Doris Kelton (1929 – 2021)
On December 20, 1929, two months after the beginning of the Great depression, Doris Jean Haury was born to Gus and Delia in Halstead, Kansas, where both of her parents were teachers at the local school. Doris, together with her parents and older siblings Earl and Ellen, were part of the Mennonite community associated with Bethel College. Ralph and Ruth Kroeker, orphaned teenagers of distant relatives, joined the family when Doris was young.
Raising a family in the '30's was tough and Doris attended multiple schools as the family moved about the country in the search for work. As a child, she enjoyed roller skating and learned to play the violin. After graduating from South High School in Denver in 1946, Doris attended the University of Colorado in Boulder where she received her degree in Education. While studying at CU she met the love of her life at her first college street dance, US Navy veteran and mechanical engineering student Michael Kelton, beginning the relationship which lasted the rest of their lives.
As a Mennonite, Doris' father Gus preferred not to carry weapons and as such served in the American Red Cross during and after World War II. He was posted first to the South Pacific, then stationed in post-war Germany assisting with the resettlement of civilians and soldiers. Her mother had booked passage to Europe, and Doris had her passport and ticket, but decided at the last minute to stay home and marry Mike. That difficult decision always remained as "the road not taken", especially when her father died overseas a short time later and she was unable to help her mother.
The young couple moved to southern California where Mike found a job in the booming aerospace business and Doris began her career as a teacher, with a classroom of 30 First Graders! However, the air pollution and allergies in Los Angeles (and missing relatives) brought the family back to Denver in 1955, now with two young children in tow. Mike found a job in Boulder and they had three more "baby boomers".
Moving to Littleton in 1961 was a way for Mike to shorten his commute to Martin-Marietta (now Lockheed-Martin) south of town. Once settled, they attended the Littleton United Methodist Church and began their involvement in the community. Doris and Mike supported their children's activities and sports endeavors; they became coaches, Scout leaders, season ticket holders, and members of various booster clubs. When not involved with kids’ activities, Doris played the violin with the Littleton Symphony Orchestra.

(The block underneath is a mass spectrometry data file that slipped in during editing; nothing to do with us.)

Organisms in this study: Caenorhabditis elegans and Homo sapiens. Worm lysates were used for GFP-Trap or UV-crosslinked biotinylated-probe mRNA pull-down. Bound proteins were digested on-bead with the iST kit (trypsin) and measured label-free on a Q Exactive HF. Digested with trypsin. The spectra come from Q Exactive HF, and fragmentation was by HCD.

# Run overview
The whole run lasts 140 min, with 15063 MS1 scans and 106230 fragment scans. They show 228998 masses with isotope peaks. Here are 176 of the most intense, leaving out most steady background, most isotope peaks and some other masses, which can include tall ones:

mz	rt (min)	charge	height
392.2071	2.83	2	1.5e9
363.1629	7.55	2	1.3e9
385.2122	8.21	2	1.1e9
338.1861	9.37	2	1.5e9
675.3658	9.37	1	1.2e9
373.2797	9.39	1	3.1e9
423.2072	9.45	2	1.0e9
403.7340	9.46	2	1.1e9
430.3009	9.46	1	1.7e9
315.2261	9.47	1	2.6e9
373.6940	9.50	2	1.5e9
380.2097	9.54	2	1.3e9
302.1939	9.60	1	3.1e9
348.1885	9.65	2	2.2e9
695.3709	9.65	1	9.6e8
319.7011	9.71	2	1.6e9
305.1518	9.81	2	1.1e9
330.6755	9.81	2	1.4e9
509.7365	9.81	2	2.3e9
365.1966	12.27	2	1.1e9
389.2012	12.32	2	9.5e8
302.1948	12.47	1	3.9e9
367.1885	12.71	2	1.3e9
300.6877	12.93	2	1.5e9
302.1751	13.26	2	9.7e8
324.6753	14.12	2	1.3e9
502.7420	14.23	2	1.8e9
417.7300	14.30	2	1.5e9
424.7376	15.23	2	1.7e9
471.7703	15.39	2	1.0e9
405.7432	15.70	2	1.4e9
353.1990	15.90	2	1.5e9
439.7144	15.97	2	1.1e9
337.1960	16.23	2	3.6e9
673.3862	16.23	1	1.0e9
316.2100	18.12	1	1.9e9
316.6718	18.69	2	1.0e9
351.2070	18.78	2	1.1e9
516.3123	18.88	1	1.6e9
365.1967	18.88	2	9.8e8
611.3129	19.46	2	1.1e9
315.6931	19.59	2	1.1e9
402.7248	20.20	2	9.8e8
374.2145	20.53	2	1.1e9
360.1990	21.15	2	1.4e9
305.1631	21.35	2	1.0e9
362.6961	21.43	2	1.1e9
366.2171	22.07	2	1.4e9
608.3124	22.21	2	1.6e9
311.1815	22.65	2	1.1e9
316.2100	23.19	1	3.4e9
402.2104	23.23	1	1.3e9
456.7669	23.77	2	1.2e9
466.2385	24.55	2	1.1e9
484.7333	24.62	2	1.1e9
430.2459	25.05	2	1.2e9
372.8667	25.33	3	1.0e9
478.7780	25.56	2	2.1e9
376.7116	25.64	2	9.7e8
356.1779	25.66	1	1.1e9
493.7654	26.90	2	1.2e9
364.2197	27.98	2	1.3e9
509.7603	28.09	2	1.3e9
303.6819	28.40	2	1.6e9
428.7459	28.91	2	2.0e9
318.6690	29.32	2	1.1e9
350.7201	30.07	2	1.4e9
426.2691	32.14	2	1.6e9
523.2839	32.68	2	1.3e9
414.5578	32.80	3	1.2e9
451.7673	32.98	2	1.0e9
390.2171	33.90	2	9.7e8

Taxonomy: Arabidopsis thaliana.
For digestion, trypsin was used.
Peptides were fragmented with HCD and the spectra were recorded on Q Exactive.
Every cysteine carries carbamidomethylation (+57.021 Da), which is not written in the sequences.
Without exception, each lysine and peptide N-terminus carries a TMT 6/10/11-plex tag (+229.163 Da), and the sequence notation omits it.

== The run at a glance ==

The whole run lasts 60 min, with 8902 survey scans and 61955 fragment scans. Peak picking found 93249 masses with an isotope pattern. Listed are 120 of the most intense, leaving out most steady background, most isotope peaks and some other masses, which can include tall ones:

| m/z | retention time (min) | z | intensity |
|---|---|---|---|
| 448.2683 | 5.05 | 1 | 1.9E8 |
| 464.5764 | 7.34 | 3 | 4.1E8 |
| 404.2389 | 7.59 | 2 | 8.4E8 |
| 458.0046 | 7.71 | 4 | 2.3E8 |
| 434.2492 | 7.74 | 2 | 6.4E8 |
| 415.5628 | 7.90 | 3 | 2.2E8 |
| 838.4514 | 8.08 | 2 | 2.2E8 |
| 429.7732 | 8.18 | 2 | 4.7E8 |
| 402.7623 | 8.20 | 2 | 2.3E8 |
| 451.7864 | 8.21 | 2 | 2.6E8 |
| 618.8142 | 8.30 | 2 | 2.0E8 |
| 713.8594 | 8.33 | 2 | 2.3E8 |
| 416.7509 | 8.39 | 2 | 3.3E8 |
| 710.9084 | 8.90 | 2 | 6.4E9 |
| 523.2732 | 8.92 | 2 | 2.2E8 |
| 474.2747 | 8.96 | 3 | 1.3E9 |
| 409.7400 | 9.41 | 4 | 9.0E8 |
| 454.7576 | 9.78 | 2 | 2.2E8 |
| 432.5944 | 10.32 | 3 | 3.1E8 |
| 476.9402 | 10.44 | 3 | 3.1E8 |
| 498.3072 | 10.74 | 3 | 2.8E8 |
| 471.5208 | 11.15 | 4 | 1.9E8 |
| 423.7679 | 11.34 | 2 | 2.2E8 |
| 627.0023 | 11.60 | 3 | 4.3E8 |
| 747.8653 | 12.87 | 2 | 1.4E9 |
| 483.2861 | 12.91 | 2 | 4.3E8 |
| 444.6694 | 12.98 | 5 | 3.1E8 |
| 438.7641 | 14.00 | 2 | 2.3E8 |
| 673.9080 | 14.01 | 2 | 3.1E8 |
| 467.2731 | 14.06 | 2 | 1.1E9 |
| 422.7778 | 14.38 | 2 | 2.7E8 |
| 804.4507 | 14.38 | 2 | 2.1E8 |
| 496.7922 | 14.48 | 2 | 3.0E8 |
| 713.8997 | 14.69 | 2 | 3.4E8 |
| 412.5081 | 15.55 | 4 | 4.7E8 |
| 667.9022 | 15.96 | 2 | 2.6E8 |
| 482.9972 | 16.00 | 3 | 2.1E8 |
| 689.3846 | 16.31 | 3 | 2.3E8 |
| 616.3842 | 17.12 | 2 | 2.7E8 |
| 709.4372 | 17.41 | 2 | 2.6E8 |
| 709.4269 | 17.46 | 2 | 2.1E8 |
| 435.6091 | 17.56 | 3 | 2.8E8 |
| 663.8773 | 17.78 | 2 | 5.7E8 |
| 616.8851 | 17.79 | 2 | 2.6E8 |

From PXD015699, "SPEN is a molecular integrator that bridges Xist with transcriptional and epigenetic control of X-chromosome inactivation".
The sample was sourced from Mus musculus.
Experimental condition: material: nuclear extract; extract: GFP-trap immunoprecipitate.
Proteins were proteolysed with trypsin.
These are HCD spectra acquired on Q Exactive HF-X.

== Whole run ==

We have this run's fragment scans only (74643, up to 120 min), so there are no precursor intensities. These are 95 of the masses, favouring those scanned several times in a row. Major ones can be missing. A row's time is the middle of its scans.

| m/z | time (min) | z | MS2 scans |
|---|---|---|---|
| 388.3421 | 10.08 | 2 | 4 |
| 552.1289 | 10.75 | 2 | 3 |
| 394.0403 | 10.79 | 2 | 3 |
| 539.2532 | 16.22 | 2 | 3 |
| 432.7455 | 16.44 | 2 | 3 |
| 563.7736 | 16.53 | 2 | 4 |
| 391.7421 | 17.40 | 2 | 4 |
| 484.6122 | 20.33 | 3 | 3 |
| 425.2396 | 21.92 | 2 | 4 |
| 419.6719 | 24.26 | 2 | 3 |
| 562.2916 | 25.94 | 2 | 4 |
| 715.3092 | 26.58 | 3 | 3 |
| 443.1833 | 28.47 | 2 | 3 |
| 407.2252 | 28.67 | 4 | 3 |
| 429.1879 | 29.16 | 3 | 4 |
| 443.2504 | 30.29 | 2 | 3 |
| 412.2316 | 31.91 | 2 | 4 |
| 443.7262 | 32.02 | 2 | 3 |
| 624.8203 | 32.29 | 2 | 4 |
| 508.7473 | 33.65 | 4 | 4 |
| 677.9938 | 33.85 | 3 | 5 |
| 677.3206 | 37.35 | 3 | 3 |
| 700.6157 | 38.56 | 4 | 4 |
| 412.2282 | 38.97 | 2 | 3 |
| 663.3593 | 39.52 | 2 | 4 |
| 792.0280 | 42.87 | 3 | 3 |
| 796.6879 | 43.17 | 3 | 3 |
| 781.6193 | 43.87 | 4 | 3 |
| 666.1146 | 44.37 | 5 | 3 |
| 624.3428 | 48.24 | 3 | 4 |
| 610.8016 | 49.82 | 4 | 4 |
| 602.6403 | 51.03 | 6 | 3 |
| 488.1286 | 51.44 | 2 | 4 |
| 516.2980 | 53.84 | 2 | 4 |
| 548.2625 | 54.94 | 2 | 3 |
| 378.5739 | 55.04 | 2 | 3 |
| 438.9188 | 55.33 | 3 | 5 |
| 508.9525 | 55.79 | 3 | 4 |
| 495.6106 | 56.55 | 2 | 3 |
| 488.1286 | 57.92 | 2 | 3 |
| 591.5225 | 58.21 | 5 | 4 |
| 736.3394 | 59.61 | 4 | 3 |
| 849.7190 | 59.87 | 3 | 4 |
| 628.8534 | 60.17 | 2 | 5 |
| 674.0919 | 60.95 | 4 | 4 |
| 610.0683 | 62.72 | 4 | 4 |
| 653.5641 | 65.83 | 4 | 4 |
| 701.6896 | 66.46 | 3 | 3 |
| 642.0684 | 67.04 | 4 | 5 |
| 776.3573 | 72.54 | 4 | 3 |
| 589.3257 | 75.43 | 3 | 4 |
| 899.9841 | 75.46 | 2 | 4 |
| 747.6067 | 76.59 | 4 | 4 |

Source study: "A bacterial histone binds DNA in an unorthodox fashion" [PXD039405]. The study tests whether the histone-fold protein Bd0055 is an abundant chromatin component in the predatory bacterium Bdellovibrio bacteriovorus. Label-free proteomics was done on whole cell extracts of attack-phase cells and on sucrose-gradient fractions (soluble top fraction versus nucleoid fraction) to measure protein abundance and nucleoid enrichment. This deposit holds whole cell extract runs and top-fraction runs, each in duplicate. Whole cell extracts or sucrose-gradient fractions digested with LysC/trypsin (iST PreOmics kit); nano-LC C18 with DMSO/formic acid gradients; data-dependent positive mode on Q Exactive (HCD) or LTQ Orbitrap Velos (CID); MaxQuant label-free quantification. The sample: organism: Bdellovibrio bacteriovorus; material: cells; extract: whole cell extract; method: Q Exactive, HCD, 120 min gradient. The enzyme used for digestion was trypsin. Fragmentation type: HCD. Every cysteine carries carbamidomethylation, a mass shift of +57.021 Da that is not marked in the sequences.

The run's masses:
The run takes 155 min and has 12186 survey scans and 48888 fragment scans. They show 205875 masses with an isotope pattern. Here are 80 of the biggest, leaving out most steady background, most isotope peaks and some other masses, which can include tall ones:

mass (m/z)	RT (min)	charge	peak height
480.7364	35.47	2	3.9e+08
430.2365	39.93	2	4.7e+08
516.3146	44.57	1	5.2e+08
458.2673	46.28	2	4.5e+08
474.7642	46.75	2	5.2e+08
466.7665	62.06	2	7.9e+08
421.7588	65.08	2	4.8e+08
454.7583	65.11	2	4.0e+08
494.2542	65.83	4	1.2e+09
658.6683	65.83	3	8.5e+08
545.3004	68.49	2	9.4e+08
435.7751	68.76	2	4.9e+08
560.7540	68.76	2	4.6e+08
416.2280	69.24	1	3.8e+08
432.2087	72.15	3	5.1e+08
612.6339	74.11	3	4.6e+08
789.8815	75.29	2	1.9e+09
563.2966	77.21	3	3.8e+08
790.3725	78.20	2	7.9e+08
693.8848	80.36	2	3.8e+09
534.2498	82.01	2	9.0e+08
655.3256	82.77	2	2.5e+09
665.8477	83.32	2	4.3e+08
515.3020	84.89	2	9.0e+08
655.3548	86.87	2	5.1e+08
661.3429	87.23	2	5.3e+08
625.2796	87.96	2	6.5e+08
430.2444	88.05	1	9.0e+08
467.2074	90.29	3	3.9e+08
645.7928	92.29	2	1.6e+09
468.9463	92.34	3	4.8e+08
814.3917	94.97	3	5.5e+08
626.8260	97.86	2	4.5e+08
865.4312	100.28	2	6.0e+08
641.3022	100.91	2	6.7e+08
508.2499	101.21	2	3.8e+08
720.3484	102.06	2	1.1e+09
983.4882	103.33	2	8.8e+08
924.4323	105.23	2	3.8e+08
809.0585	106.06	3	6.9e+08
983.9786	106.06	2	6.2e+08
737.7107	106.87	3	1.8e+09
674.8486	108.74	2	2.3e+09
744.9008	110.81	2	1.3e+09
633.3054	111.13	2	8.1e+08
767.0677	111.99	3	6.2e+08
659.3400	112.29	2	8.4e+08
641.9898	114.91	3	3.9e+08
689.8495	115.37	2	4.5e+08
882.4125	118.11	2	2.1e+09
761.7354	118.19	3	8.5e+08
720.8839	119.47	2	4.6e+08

Many memories were created for the family on their annual vacations, which mostly consisted of piling the whole family in a station wagon and driving cross-country, camping in a tent along the way. The trips were usually to National Parks, National Monuments, and other historic sites, and usually involved visiting family relations in New York, Kansas, Michigan, and Arizona. Family legends involve stories from the New York World’s Fair (1964), Expo '67 in Montreal, Canada, and Hemisfair '68 in San Antonio, Texas – tales of camping at Padre Island National Seashore as a tropical storm rolled in are still told with relish.
Once the kids were older, Doris returned to teaching and spent 20 years teaching first grade at South Elementary School (later renamed Ralph Moody Elementary). She was well respected by colleagues and students, some of whom remembered her so fondly that they invited their former teacher to attend their weddings and stayed in touch with her for years afterwards. Later, she loved being part of the Retired Teachers group, and looked forward to their monthly luncheons.
All five children attended college and have successful careers and families. Collectively they brought six beautiful grandchildren into Doris' and Mike's lives, who loved the role of grandparents and never lost the thrill of being involved with this younger generation. After retirement, Mike and Doris would travel often to visit their kids, whether that was to Alaska, Hawaii, California, Oregon, Arizona, Utah, or Washington, DC. Late in her life Doris was finally able to take the trip to Germany that she had given up 60+ years earlier.
Husband Mike died on June 4, 2006, and Doris stayed in the house for another 10 years, a total of around 55 years in the well-worn and comfortable house. Spending the final five years of her life at Someren Glen Christian Living Community, Doris enjoyed a different kind of independence. She loved the musical performances, speakers, and presentations and the simplicity of enjoying a good meal and conversation. Who would have known that Doris had such painting talents hidden away?
Doris was preceded in death by her parents, her sister and brother, husband Mike, and granddaughter Sarah. She is survived by children Karen (Achim) of Fairbanks, Alaska; Greg (Sheri) of Littleton, Jim (Sue) of Broomfield, Jerry (Ingrid) of Friedland, Germany, and Steve (Emily) of Boulder, as well as grandchildren Eric, Hawkins, Cheyenne, Andrew, and Benjamin. Other family and friends who have remained close to Doris are appreciated by the family.
A private interment will be held in May 2021 where she will join Mike at Fort Logan National Cemetery. Doris was a very generous person and loved nothing more than contributing to a worthy local cause, benefiting children or the arts.
In lieu of flowers, her family suggests that donations could be made to the Littleton Symphony Orchestra, Inner Faith Task Force, or a favorite education cause in her name.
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